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Jan 19, 2019

A documentary

Posted by in category: education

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Jan 19, 2019

Artificially produced cells communicate with each other

Posted by in categories: bioengineering, biological, robotics/AI

Using a modular construction kit of tailor-made cell systems, the researchers hope to simulate various properties of biological systems in the future. The idea is that cells react to their environment and learn to act independently.

The first applications are already on the horizon: In the long term, artificial cell assemblies can be deployed as mini-factories to produce specific biomolecules, or as tiny micro-robot sensors that process information and adapt to their environments.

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Jan 19, 2019

Real-Life Expanding Brain Technique Is Blowing Some Minds

Posted by in category: neuroscience

It’s now possible to image an entire fly brain in just a few days, according to a new study—this might sound like a long time, but is in fact an incredible accomplishment, when you consider that the process would otherwise take weeks.

Brains aren’t easy to study—the human brain, for example, contains over 80 billion cells linked via 7,000 connections each, according to the new study published in Science. Even the far smaller fly brains are an incredible challenge to study comprehensively. The new research combines two microscopy methods to image and examine brains like never before.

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Jan 19, 2019

Why it is dangerous to build ever larger big bang machines

Posted by in categories: alien life, astronomy, cosmology, energy, engineering, ethics, existential risks, general relativity, governance, gravity, innovation, law, nuclear energy, nuclear weapons, particle physics, philosophy, physics, policy, quantum physics, science, scientific freedom, security, singularity, space travel, supercomputing, theory, time travel

CERN has revealed plans for a gigantic successor of the giant atom smasher LHC, the biggest machine ever built. Particle physicists will never stop to ask for ever larger big bang machines. But where are the limits for the ordinary society concerning costs and existential risks?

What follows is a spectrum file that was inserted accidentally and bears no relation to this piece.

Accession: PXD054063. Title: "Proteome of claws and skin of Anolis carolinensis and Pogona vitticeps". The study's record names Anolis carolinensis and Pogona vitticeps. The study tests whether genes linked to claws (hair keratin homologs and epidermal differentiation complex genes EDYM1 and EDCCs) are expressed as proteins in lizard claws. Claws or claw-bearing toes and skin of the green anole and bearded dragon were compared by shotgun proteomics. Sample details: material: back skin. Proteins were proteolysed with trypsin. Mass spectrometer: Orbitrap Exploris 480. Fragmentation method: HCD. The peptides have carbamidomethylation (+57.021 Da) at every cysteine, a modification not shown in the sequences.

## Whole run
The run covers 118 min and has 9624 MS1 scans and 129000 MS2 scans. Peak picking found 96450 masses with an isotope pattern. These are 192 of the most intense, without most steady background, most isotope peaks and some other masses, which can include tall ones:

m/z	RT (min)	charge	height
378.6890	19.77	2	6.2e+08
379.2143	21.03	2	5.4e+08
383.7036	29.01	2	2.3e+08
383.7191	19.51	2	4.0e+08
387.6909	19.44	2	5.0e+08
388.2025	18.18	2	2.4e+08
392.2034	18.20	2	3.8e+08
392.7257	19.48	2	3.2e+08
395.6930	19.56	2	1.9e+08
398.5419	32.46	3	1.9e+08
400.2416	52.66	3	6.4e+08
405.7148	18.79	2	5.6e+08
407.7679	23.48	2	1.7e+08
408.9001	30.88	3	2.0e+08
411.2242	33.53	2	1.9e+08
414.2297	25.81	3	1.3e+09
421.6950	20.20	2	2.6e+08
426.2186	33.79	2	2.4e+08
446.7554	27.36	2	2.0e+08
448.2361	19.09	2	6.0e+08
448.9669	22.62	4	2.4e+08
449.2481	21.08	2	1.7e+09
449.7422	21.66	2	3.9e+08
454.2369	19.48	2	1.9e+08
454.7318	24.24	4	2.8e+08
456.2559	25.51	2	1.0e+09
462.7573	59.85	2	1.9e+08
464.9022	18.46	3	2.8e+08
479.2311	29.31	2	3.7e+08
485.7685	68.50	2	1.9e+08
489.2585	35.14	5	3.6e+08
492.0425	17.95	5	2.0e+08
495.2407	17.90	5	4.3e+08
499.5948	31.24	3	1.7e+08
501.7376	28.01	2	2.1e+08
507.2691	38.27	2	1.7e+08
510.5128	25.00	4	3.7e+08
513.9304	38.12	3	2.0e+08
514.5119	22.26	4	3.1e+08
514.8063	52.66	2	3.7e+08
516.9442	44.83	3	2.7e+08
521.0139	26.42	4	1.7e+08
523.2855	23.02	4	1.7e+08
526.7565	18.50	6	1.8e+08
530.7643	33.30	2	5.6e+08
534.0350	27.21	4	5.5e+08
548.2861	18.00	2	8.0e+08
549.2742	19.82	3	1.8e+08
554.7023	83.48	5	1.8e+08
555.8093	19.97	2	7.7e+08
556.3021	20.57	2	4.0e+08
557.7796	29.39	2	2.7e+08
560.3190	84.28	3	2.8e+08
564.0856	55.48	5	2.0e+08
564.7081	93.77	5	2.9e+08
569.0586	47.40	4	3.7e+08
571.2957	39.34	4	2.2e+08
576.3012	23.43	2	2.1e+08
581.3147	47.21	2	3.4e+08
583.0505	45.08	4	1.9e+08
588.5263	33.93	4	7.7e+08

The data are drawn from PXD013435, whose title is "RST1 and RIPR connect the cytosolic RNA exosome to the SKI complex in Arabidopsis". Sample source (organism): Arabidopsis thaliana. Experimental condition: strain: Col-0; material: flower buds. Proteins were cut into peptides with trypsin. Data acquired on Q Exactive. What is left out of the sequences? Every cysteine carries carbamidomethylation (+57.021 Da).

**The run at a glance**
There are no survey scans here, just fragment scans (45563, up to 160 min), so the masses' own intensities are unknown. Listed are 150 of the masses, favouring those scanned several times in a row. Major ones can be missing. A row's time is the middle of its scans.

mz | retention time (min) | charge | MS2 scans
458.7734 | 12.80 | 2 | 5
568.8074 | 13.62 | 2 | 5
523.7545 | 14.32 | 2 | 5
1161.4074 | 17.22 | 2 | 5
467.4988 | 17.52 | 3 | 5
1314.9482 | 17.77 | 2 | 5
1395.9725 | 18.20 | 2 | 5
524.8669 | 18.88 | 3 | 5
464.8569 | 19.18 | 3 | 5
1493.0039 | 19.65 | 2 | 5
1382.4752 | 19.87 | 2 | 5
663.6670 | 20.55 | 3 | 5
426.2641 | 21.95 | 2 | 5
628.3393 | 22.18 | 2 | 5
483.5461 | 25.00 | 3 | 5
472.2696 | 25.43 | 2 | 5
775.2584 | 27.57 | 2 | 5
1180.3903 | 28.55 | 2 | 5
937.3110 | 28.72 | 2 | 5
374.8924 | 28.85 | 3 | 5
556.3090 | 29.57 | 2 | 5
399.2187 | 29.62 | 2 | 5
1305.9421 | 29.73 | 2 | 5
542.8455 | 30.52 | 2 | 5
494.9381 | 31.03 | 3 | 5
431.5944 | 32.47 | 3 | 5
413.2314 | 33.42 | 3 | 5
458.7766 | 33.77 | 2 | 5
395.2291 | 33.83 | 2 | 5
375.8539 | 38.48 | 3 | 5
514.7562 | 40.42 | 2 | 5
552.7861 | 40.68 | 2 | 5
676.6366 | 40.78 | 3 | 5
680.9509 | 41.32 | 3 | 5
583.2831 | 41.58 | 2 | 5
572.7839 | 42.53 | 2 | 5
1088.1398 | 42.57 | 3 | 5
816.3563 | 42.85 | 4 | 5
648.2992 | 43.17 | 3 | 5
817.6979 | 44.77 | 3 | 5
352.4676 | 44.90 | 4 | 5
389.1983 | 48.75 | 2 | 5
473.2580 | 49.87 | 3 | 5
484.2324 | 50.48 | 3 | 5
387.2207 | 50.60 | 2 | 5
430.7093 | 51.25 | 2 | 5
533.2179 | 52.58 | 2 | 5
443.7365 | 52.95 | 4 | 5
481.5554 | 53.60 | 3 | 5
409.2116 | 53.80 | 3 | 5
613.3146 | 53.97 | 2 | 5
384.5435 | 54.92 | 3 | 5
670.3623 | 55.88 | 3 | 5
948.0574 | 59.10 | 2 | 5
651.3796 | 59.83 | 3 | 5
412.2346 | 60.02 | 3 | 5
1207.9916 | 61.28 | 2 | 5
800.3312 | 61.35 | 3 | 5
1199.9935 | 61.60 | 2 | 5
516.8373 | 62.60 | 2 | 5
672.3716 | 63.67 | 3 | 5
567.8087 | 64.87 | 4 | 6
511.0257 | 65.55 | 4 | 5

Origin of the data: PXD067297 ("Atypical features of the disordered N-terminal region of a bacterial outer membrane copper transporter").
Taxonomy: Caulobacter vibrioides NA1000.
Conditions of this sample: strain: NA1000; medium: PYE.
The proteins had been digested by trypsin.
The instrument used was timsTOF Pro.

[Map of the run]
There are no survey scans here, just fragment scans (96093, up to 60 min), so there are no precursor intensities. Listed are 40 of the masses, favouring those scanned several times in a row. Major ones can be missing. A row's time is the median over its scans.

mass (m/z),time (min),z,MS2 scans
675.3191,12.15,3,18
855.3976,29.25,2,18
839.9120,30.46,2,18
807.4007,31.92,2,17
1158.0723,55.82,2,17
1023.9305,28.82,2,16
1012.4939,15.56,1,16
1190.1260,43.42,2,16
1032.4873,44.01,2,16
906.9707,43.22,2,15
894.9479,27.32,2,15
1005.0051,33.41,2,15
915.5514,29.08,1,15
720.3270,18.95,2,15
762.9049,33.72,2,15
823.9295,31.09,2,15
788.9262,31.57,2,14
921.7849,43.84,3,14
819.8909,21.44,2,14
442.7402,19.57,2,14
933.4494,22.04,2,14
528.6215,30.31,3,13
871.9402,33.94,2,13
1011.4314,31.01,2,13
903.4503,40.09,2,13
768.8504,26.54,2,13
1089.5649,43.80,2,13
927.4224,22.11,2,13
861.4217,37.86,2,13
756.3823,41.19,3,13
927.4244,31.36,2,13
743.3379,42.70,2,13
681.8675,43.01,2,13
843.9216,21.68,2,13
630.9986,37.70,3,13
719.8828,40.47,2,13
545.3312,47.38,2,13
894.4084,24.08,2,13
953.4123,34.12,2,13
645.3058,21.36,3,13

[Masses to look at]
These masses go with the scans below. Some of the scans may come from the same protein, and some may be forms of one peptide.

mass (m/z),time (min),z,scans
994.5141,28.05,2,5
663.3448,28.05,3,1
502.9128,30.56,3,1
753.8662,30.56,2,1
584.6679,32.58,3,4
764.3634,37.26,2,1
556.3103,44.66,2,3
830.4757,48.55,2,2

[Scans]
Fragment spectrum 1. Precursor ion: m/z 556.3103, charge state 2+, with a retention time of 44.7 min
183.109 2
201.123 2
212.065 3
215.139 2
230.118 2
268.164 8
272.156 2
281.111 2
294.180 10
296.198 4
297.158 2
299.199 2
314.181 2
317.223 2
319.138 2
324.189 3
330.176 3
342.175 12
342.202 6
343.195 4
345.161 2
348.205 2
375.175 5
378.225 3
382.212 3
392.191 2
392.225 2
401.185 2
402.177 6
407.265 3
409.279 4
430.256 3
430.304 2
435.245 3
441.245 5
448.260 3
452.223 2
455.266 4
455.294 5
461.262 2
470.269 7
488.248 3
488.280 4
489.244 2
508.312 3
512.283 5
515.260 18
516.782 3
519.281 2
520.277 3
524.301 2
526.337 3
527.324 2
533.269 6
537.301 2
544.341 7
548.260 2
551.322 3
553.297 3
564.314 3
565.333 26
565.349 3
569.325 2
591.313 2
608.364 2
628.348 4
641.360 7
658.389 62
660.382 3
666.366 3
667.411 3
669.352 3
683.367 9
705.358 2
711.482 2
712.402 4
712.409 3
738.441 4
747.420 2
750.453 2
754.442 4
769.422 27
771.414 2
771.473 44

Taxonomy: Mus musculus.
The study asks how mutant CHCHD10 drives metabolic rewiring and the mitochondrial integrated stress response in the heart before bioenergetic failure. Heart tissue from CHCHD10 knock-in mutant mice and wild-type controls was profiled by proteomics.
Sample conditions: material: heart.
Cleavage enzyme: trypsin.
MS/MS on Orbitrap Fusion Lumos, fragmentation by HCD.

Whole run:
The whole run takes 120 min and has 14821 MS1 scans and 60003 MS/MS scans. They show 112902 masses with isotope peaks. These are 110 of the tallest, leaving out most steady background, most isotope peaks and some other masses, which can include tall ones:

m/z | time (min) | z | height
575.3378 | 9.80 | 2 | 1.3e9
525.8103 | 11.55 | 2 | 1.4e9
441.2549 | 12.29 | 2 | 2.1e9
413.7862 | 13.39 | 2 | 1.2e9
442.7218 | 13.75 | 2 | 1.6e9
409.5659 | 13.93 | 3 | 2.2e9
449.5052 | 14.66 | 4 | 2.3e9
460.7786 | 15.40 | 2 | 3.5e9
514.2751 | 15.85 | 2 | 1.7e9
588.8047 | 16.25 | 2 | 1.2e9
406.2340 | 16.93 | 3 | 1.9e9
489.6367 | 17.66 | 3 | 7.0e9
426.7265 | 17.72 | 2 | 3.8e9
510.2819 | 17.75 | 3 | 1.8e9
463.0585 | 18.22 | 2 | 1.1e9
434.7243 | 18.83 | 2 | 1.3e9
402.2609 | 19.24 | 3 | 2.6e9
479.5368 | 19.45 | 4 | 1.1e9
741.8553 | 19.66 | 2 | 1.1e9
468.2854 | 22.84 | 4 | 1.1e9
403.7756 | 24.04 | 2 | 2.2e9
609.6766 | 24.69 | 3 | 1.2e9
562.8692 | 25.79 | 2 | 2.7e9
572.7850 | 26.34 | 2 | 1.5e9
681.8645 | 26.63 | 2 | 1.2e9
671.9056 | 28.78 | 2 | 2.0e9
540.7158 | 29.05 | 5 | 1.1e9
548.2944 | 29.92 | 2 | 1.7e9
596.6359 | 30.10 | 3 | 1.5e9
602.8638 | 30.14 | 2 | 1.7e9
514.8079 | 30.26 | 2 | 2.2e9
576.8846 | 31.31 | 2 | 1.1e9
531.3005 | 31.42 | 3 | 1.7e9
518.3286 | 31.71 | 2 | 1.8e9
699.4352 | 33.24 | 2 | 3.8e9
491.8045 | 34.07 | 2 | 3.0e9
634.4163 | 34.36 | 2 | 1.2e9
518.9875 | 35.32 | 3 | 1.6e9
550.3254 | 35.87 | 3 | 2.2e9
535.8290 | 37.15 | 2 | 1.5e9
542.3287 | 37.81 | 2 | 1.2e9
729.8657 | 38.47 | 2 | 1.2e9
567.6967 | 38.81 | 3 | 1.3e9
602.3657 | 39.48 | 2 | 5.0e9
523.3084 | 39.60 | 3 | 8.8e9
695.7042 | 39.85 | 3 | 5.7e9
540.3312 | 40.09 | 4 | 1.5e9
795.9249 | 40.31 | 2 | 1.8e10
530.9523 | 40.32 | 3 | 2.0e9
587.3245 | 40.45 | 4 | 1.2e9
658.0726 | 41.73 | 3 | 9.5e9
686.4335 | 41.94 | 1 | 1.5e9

CERN boffins are already conducting a mega experiment at the LHC, a 27km circular particle collider, at the cost of several billion Euros to study conditions of matter as it existed fractions of a second after the big bang and to find the smallest particle possible – but the question is how could they ever know? Now, they pretend to be a little bit upset because they could not find any particles beyond the standard model, which means something they would not expect. To achieve that, particle physicists would like to build an even larger “Future Circular Collider” (FCC) near Geneva, where CERN enjoys extraterritorial status, with a ring of 100km – for about 24 billion Euros.

Experts point out that this research could be as limitless as the universe itself. The UK’s former Chief Scientific Advisor, Prof Sir David King told BBC: “We have to draw a line somewhere otherwise we end up with a collider that is so large that it goes around the equator. And if it doesn’t end there perhaps there will be a request for one that goes to the Moon and back.”

“There is always going to be more deep physics to be conducted with larger and larger colliders. My question is to what extent will the knowledge that we already have be extended to benefit humanity?”